In fact, “as seen through Japanese eyes” is the subtitle of the book.↩︎
Koizumi was Prime Minister of Japan from 2001-2006. I moved to Japan during the Koizumi years.↩︎
If I wrote this book, I would totally demonize those guys. Just sayin’.↩︎
Rogers herself also addresses this right away in her preface.↩︎
Also known as Chiyoda Castle. At the time Ieyasu took over the “castle,” it was little more than a glorified fort with earthen walls and a single moat. It was originally built by the Edo clan, then later refortified and by samurai bad ass Ōta Dōkan for the Uesugi clan. Since the time of the Uesugi, castle building technology had leapt forward dramatically with castles now serving dual purposes: protecting the local lord and displaying his authority and elegant taste. When Adams first saw Edo Castle it was probably a dump undergoing many renovation projects.↩︎
Improving and maintaining a sophisticated network of highways was one of Ieyasu’s greatest achievements as this allowed commerce and culture to emanate from the capital at Edo and for merchants and provincial lords to come into the city from the various domains.↩︎
For example, they constantly urged Ieyasu to crucify William Adams and his crew.↩︎
One is compelled to infer that Sukeji’s time spent with this curious foreigner opened his mind to a world larger than most Japanese would ever know, especially a commoner like him. This is purely conjecture on my part, but I think after the isolationist policy began in the 1630’s, Japan wouldn’t see teachers like Sukeji until the Bakumatsu.↩︎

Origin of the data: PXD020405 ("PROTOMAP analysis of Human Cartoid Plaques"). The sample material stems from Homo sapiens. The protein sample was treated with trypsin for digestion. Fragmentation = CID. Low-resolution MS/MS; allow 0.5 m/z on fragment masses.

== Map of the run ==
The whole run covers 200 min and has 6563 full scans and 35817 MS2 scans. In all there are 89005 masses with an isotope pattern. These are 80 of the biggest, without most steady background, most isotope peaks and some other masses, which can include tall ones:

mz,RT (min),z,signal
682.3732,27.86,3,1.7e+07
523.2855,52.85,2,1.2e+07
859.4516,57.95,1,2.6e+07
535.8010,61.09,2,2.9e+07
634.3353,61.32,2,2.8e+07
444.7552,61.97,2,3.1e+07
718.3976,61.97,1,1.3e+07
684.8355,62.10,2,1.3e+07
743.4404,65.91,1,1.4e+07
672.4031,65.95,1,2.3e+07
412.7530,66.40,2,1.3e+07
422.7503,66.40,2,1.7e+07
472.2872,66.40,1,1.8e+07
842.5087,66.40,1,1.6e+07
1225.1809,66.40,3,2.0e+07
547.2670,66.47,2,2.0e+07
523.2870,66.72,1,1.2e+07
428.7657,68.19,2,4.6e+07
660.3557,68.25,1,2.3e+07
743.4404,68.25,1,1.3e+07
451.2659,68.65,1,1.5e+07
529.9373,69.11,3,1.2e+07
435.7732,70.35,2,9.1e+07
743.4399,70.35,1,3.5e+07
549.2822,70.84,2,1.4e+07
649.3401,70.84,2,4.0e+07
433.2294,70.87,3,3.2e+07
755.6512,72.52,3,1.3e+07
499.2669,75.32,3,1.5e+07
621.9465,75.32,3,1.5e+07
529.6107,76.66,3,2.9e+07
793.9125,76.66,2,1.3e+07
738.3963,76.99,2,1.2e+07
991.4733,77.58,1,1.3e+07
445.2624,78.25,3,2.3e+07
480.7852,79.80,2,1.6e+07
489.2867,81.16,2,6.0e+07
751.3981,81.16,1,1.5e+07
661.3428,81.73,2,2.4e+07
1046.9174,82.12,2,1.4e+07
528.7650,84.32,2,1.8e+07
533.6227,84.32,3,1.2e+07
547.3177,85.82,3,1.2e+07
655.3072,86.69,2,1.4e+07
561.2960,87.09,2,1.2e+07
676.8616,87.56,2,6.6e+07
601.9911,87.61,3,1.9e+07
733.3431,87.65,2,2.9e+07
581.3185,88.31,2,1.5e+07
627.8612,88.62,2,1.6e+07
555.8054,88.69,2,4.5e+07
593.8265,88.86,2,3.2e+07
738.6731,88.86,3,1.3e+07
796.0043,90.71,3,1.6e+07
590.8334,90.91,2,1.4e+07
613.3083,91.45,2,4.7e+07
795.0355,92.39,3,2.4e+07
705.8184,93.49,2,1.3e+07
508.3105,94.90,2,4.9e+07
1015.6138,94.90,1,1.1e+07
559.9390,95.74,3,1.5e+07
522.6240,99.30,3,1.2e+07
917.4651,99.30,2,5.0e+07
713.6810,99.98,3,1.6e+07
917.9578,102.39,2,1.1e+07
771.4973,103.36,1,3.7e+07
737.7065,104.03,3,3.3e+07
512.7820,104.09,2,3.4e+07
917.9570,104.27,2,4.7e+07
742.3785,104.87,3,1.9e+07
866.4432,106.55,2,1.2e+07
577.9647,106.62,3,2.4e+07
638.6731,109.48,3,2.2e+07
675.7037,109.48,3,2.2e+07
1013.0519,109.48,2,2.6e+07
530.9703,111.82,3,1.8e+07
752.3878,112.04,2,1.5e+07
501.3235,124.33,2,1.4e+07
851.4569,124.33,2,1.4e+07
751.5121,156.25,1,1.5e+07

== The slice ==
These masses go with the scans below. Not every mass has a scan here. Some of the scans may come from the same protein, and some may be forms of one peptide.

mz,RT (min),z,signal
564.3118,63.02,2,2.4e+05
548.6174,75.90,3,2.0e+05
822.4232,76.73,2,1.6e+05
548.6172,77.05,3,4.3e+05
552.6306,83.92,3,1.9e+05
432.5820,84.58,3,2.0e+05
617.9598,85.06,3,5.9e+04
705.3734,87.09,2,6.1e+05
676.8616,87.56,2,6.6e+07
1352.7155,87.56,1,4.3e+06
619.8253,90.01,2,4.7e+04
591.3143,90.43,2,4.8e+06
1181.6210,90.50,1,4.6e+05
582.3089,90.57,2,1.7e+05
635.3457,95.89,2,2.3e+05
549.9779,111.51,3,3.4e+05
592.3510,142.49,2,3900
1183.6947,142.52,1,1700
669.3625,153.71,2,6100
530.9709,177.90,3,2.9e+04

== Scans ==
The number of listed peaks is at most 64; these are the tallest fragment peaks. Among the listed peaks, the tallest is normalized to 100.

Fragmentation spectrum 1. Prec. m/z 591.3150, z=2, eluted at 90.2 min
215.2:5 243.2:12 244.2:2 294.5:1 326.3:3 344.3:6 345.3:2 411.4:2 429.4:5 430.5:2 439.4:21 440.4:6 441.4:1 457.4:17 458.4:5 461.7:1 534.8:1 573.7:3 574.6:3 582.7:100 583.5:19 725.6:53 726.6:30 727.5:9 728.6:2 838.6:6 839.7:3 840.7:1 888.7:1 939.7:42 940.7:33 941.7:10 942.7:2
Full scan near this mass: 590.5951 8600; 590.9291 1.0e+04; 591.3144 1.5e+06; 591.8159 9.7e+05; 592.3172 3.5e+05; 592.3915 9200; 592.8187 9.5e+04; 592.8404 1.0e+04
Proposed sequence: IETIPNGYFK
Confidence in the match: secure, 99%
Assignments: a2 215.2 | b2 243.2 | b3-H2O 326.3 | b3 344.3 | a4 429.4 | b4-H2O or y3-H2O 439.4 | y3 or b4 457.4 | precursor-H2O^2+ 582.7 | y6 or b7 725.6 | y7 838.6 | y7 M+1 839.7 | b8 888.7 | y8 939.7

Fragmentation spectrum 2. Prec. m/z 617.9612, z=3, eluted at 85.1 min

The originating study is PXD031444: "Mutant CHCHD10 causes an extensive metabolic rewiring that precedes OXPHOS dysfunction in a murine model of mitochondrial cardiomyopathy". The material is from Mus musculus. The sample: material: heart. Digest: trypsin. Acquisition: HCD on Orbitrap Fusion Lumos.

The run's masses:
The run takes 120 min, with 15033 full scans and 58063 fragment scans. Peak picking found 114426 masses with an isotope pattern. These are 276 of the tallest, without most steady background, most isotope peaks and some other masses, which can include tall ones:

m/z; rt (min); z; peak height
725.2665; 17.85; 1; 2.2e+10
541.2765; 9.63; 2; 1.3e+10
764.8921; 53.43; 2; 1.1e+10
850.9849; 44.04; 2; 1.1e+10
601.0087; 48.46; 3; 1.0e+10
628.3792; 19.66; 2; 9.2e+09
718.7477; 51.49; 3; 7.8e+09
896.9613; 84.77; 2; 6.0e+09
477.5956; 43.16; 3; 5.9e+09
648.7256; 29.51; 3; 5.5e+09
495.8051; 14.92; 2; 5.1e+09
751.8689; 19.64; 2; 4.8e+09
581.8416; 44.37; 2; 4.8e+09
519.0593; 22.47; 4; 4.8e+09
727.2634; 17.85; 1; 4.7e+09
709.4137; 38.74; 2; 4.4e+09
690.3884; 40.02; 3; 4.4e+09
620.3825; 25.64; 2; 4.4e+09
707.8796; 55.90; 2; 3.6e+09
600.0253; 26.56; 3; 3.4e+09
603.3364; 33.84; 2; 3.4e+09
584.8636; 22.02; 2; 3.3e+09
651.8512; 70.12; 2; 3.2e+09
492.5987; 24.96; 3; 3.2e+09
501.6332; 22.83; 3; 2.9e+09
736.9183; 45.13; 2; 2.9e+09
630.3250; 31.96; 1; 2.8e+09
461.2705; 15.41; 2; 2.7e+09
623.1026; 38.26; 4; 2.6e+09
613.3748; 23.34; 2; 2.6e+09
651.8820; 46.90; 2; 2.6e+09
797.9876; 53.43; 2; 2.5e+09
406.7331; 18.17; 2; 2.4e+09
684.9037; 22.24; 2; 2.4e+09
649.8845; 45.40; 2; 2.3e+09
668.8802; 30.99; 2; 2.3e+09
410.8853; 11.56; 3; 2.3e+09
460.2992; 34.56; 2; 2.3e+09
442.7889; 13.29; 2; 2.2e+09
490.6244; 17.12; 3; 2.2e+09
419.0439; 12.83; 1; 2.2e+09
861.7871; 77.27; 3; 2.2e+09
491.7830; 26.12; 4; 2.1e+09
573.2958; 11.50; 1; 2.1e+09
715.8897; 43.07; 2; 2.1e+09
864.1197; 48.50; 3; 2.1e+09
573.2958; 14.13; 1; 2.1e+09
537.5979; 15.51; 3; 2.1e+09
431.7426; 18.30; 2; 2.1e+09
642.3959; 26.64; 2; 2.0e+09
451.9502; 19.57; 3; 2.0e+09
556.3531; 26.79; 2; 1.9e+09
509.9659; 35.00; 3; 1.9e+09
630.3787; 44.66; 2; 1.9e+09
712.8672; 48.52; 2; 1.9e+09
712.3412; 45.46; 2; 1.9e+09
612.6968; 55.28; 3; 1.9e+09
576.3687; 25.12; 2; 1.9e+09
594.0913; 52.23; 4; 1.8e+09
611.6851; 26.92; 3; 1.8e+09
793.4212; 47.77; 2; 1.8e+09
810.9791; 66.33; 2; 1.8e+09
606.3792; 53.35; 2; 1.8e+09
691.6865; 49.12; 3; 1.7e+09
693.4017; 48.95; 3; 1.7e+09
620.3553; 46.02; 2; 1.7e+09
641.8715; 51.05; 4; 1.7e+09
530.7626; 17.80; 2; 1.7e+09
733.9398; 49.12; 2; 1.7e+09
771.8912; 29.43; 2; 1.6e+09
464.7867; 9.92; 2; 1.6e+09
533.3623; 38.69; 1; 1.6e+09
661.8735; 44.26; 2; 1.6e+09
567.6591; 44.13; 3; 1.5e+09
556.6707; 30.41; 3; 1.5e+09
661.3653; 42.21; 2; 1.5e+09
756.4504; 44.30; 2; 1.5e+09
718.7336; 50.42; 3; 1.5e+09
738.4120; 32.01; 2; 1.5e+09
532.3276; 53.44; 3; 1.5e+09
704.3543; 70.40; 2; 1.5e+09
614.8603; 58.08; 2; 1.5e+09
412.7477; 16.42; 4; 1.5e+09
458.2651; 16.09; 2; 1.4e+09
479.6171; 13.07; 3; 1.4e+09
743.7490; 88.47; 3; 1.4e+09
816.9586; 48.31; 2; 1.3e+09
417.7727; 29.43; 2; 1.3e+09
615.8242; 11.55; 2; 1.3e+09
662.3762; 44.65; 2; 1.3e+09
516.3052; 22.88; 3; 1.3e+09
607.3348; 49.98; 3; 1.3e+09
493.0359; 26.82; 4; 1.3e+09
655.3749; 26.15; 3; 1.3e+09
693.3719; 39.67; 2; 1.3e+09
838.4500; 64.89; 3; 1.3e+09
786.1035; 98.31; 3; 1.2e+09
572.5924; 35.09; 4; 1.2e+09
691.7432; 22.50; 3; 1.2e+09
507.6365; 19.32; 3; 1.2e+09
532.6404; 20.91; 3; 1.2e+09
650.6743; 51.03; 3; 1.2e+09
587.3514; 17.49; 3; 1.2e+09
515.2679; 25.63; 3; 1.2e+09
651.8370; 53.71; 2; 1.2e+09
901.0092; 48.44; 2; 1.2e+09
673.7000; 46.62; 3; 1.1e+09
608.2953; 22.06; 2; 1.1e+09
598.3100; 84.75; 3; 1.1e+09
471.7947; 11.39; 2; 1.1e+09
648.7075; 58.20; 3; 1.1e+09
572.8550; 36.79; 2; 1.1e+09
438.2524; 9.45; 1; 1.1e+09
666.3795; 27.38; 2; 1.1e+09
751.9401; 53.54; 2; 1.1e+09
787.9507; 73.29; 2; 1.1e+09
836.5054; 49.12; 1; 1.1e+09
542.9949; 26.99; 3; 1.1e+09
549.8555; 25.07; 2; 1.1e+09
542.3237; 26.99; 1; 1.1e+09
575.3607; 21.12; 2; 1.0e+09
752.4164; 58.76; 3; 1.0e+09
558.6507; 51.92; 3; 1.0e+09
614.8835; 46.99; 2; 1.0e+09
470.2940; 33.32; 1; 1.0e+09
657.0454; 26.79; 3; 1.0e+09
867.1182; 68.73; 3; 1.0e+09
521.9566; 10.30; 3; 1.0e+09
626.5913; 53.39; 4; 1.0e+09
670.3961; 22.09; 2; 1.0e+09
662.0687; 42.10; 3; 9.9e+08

Adam’s mansion in Edo was located in Odawara-chō. The name Odawara-chō isn’t used anymore. Today the area is called Anjin-chō after Miura Anjin. Odawara-chō’s name derives from Odawara Domain, ruled by the Ōkubo clan, which controlled the Miura Peninsula (including Anjin’s fief). Ieyasu ordered Odawara to pay for the development of that neighborhood, hence the name and the connections to Miura Jōshin and Miura Anjin.↩︎
At this time Ieyasu was not shōgun.↩︎
Many of the dancing actresses were also sex workers, so that might have had something to do with the appeal.↩︎
I’m not sure why this surprised him. Sukeji was unaware of non-Japanese theater so he had nothing to compare Kabuki to except Noh. But perhaps he sensed that the stylized language, often archaic, was beyond the comprehension of foreigners. Today, many Japanese have expressed surprise when I tell them I love Kabuki, especially if they’ve never seen Kabuki themselves lol.↩︎
The author points out that records from the late 1600’s do state cannon were used.↩︎
The last shōgun, Yoshinobu, was kind of a unique guy who was keenly aware that things were changing quickly. His style of rule and composure was quite different from his predecessors.↩︎
Rogers points out that William Adams probably had never heard of Shakespeare despite being contemporaries.↩︎
Some of this graffiti is still visible today, by the way.↩︎
And a racist and a bigot…↩︎
Adams arrived in Japan in 1600. That same year, Ieyasu won the Battle of Sekigahara the same year and became the dē factō ruler. It wasn’t until 1603 when he received the title of shōgun.↩︎